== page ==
Dickson, James Robert (DNB01)
DICKSON, Sir JAMES ROBERT (1832–1901), Australian statesman, was born at Plymouth, England, on 30 Nov. 1832, but went to live at Glasgow when quite young and was educated at the high school in that city, afterwards entering, while still a youth, the City of Glasgow Bank, where he served for some years. In 1854 he emigrated to Victoria, and entered the Bank of Australasia, which he left about 1859 to go to New South Wales and join some relatives in business. Within two or three years, in 1862, he went to Queensland and set up as an auctioneer, forming connections at the same time with building society work and banking enterprise; he was a promoter, and for some time a director, of the Royal Bank of Queensland.
Dickson entered political life in 1872, when he was elected to the Queensland House of Assembly for Enoggera. On 10 May 1876 he became minister of works towards the close of Arthur Macalister's [q. v.] second administration; and on 5 June, when the government went out, became treasurer under George Thorn, continuing under the Hon. John Douglas, when the ministry was reconstructed, till 21 Jan. 1879. In 1882 he visited England. On 31 Dec. 1883 he became treasurer in Sir Samuel Walker Griffith's first administration. He was a member of the federal council which met at Hobart in 1886, and acted as premier during Griffith's absence in England for the celebration of the jubilee; on 17 Aug. 1887 he resigned office owing to a serious difference of opinion with his colleagues as to the imposition of a land tax to arrest the fall of the revenue from land. He felt so strongly on the subject that he also resigned his seat and gave his constituency the chance of expressing their opinion; he was re-elected after an exciting contest. At the general election of 1888, however, he was defeated at Toombul, a constituency carved out of his old one. For the next year he devoted himself to his business, but retiring from it in 1889 went for a long stay in Europe, residing at times, besides the United Kingdom, in France, Holland, Belgium, Germany, Italy, and Greece. He did not return to Queensland till early in 1892.
On his return Dickson at once took up the question of introducing coloured labour on the Queensland sugar estates. In April 1892 he brought the question before the electorate by offering himself as candidate in the by-election for Bulimba. He was successful and was re-elected at the general elections of 1893 and 1896. In this last year he represented Queensland in the federal council of Australia at Hobart. In February 1897 he was made secretary for railways by Nelson. In March 1898 he became minister for home affairs, and almost immediately proceeded to Hobart to represent Queensland at the postal conference; the change of premier, when Thomas Joseph Byrnes [q. v. Suppl.] succeeded Sir Hugh Muir Nelson, did not affect his position. On 1 Oct. 1898, on Byrnes's death, he became premier, taking office as chief secretary and vice-president of the executive council. That which will chiefly mark his ministry is the boldness with which he threw himself into the contest for securing an Australian commonwealth; with the majority of the assembly against him on the principle, he faced the risk of defeat, and carried the measure authorising the submission of the question to a vote of the people. He was justified by obtaining a majority in its favour. On 29 Nov. 1899, owing to an adverse vote, he resigned the position of premier; but on 7 Dec., when the Hon. Robert Philip became premier, he was reappointed chief secretary and vice-president of the executive council.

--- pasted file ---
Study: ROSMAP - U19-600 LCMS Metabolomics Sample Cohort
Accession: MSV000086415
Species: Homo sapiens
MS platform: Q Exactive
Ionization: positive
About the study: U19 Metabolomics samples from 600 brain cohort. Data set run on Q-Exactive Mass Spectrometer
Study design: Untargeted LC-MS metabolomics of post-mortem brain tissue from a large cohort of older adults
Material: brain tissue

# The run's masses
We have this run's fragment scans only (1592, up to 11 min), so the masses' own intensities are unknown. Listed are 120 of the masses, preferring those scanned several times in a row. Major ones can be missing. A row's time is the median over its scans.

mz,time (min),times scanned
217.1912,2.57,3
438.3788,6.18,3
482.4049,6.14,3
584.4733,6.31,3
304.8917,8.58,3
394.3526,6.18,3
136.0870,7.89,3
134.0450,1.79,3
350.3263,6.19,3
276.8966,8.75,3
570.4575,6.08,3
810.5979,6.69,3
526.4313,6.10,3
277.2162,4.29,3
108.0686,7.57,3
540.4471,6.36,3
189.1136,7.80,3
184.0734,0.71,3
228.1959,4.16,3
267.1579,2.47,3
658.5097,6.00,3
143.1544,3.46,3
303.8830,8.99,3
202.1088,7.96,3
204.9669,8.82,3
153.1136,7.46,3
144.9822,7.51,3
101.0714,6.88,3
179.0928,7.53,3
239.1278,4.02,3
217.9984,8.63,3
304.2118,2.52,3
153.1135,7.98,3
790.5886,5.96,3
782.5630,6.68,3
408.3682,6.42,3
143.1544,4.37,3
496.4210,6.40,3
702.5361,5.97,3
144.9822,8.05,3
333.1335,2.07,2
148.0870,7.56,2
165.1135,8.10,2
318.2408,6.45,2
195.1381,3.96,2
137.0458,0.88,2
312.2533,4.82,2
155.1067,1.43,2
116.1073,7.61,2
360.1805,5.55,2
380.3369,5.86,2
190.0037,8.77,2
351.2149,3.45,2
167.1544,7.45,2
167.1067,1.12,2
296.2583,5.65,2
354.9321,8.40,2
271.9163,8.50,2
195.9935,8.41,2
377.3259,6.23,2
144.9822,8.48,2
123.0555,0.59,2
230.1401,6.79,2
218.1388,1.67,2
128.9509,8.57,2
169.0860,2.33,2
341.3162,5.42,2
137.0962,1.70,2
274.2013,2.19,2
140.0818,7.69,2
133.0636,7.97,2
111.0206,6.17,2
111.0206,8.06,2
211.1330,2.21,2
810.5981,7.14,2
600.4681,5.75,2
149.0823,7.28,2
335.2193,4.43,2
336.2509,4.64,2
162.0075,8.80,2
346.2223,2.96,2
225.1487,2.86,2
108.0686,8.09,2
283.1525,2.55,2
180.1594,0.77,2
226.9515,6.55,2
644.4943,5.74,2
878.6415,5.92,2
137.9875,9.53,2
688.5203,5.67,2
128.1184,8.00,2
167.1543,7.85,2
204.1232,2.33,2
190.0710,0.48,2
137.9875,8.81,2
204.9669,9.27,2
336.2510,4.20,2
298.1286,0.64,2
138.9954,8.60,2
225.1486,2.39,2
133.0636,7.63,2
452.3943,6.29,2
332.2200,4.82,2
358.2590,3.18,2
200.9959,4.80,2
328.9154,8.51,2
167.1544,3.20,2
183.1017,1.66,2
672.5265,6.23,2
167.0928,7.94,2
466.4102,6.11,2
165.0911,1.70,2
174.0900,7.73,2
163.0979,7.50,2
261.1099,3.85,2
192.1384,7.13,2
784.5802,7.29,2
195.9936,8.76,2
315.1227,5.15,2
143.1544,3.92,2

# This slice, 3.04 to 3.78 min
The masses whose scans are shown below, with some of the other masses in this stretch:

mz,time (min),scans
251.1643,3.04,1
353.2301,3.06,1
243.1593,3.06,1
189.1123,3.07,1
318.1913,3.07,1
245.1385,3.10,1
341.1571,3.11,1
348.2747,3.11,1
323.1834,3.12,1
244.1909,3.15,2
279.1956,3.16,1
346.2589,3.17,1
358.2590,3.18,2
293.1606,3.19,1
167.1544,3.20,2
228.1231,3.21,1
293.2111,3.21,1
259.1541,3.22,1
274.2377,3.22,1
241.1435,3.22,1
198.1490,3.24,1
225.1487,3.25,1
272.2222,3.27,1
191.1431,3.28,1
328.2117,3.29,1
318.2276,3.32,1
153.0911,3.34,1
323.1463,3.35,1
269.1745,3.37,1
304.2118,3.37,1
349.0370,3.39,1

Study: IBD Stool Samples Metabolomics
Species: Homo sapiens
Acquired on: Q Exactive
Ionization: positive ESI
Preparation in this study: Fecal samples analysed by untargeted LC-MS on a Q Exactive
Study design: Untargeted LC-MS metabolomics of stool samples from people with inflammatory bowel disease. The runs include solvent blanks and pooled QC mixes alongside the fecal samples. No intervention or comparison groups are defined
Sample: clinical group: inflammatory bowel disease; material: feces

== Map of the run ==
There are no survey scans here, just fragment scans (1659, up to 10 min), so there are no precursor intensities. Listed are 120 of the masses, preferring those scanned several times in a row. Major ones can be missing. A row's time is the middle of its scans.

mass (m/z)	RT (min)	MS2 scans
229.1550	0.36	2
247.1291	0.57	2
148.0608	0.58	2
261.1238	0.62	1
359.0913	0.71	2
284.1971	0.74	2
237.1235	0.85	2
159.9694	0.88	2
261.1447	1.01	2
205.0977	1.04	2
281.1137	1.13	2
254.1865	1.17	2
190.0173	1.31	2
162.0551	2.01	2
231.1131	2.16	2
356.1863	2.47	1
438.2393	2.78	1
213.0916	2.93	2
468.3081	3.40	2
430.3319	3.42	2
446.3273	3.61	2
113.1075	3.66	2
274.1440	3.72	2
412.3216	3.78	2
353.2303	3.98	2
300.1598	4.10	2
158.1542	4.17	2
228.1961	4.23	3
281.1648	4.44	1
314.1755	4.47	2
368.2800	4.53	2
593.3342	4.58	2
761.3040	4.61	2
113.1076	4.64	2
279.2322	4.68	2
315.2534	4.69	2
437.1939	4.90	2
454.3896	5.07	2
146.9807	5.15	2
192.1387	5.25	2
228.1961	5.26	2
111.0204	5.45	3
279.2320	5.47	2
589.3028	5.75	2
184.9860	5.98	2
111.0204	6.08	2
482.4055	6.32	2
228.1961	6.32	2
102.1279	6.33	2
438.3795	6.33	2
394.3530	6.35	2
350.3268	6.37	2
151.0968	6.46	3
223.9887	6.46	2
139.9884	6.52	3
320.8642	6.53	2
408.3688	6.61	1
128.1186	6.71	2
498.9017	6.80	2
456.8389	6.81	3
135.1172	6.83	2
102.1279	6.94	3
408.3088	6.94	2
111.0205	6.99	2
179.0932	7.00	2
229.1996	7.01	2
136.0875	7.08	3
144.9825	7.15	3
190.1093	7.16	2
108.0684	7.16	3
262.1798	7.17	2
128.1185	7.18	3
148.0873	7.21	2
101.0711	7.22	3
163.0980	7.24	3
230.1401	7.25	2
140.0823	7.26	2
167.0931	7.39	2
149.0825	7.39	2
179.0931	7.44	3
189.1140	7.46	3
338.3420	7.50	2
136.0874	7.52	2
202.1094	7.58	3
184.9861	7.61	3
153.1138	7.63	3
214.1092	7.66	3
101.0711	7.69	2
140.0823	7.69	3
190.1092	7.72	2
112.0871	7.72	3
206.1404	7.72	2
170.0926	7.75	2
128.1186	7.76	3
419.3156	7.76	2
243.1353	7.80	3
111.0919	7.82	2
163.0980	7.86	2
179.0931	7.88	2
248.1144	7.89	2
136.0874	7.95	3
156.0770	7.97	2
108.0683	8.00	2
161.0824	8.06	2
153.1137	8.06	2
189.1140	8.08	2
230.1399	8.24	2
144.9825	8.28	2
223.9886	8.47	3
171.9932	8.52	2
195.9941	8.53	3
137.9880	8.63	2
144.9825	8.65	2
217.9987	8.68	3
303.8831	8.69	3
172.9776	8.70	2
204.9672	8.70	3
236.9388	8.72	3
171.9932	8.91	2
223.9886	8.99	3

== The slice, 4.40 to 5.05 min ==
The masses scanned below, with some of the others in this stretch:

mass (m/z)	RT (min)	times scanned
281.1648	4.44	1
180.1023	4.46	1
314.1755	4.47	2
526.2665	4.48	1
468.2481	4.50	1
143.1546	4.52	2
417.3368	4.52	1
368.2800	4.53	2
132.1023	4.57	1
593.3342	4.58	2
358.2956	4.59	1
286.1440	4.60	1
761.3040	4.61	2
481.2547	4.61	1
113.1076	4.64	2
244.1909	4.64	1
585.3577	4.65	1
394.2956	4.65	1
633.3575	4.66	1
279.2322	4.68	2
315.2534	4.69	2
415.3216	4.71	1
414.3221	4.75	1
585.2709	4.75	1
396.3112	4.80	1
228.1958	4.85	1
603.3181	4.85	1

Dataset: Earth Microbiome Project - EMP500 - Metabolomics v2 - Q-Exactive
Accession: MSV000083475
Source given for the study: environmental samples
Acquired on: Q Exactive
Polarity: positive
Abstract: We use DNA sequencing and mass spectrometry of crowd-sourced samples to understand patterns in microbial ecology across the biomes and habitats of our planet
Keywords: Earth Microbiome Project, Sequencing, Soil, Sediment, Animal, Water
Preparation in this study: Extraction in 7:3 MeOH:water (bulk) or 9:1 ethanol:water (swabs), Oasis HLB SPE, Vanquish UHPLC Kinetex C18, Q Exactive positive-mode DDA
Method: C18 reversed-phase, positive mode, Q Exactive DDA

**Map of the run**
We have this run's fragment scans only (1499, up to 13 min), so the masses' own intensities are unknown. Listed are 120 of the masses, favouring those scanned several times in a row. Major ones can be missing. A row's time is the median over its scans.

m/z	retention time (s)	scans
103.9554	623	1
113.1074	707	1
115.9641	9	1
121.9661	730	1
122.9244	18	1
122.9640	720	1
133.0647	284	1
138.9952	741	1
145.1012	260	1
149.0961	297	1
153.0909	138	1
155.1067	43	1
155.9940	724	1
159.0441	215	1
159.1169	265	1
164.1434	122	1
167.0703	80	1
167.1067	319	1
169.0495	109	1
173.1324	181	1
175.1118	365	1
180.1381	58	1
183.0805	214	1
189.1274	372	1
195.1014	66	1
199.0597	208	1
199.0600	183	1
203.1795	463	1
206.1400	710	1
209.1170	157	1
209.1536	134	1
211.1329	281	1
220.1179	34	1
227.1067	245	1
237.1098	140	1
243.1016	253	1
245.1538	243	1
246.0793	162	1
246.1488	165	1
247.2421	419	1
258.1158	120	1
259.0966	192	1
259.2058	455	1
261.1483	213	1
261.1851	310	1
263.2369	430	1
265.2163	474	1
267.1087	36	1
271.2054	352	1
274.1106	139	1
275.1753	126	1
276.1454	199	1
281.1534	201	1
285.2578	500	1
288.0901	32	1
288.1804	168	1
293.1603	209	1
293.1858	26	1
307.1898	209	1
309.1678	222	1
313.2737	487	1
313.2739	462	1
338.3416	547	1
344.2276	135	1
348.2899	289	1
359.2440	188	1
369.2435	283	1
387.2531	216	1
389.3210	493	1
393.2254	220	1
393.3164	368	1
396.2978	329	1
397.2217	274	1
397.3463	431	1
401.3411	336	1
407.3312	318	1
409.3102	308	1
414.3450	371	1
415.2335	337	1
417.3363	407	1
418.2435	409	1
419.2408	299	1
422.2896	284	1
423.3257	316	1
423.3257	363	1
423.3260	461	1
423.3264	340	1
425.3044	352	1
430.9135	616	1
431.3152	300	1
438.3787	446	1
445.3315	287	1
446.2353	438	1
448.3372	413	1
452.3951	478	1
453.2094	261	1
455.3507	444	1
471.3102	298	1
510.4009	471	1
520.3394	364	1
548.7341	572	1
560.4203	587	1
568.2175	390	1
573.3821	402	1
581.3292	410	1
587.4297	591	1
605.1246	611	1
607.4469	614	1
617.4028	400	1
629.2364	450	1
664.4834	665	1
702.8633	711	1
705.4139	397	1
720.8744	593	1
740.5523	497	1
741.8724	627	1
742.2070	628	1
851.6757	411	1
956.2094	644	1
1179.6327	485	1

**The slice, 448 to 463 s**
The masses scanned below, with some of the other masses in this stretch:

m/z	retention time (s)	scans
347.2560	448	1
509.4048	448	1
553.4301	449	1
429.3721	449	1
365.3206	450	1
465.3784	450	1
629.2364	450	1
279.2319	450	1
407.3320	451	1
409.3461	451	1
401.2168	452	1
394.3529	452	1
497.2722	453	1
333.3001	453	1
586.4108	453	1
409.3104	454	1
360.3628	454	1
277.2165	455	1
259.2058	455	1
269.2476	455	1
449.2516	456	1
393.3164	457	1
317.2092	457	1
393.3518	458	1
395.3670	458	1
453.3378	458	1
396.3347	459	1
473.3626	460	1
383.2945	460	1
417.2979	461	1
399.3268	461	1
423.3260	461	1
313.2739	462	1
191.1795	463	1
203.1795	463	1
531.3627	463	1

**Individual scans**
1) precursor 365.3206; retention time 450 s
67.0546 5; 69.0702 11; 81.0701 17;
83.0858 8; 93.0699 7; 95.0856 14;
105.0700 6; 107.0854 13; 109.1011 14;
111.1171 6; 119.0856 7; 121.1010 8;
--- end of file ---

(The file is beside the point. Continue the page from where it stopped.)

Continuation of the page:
When, at the beginning of 1900, the home government invited delegates from Australia to come to London and discuss the project for the Australian commonwealth, Dickson came over to represent Queensland; on his return he was selected as minister of defence for the first government of United Australia. He was the only minister in the new cabinet who had not been born in Australia. He came to Sydney at the close of 1900 to be present at the celebrations connected with the inauguration of the new commonwealth, and seemed in good health through the first two days, when he was taken ill. He died at the Australian Club, Macquarie Street, Sydney, on 10 Jan. 1901. His body was taken 'to Brisbane, where a public funeral was accorded to him. He was buried in Nundah cemetery. He was made C.M.G. in 1897, K.C.M.G. on 1 Jan. 1901, and honorary D.C.L. of Oxford in 1900.
Dickson was cultured, courteous, and considerate to others, yet he was hardly popular, though genuinely respected in his colony. His strong action as regards the federation movement added considerably to his reputation.
Dickson was twice married, and left one son and four daughters.
[Pugh's Queensland Almanac, 1900; Sydney Morning Herald, 11 Jan. 1901; Brisbane Courier, 10 and 11 Jan. 1901; Telegraph (Brisbane), 10 Jan. 1901.]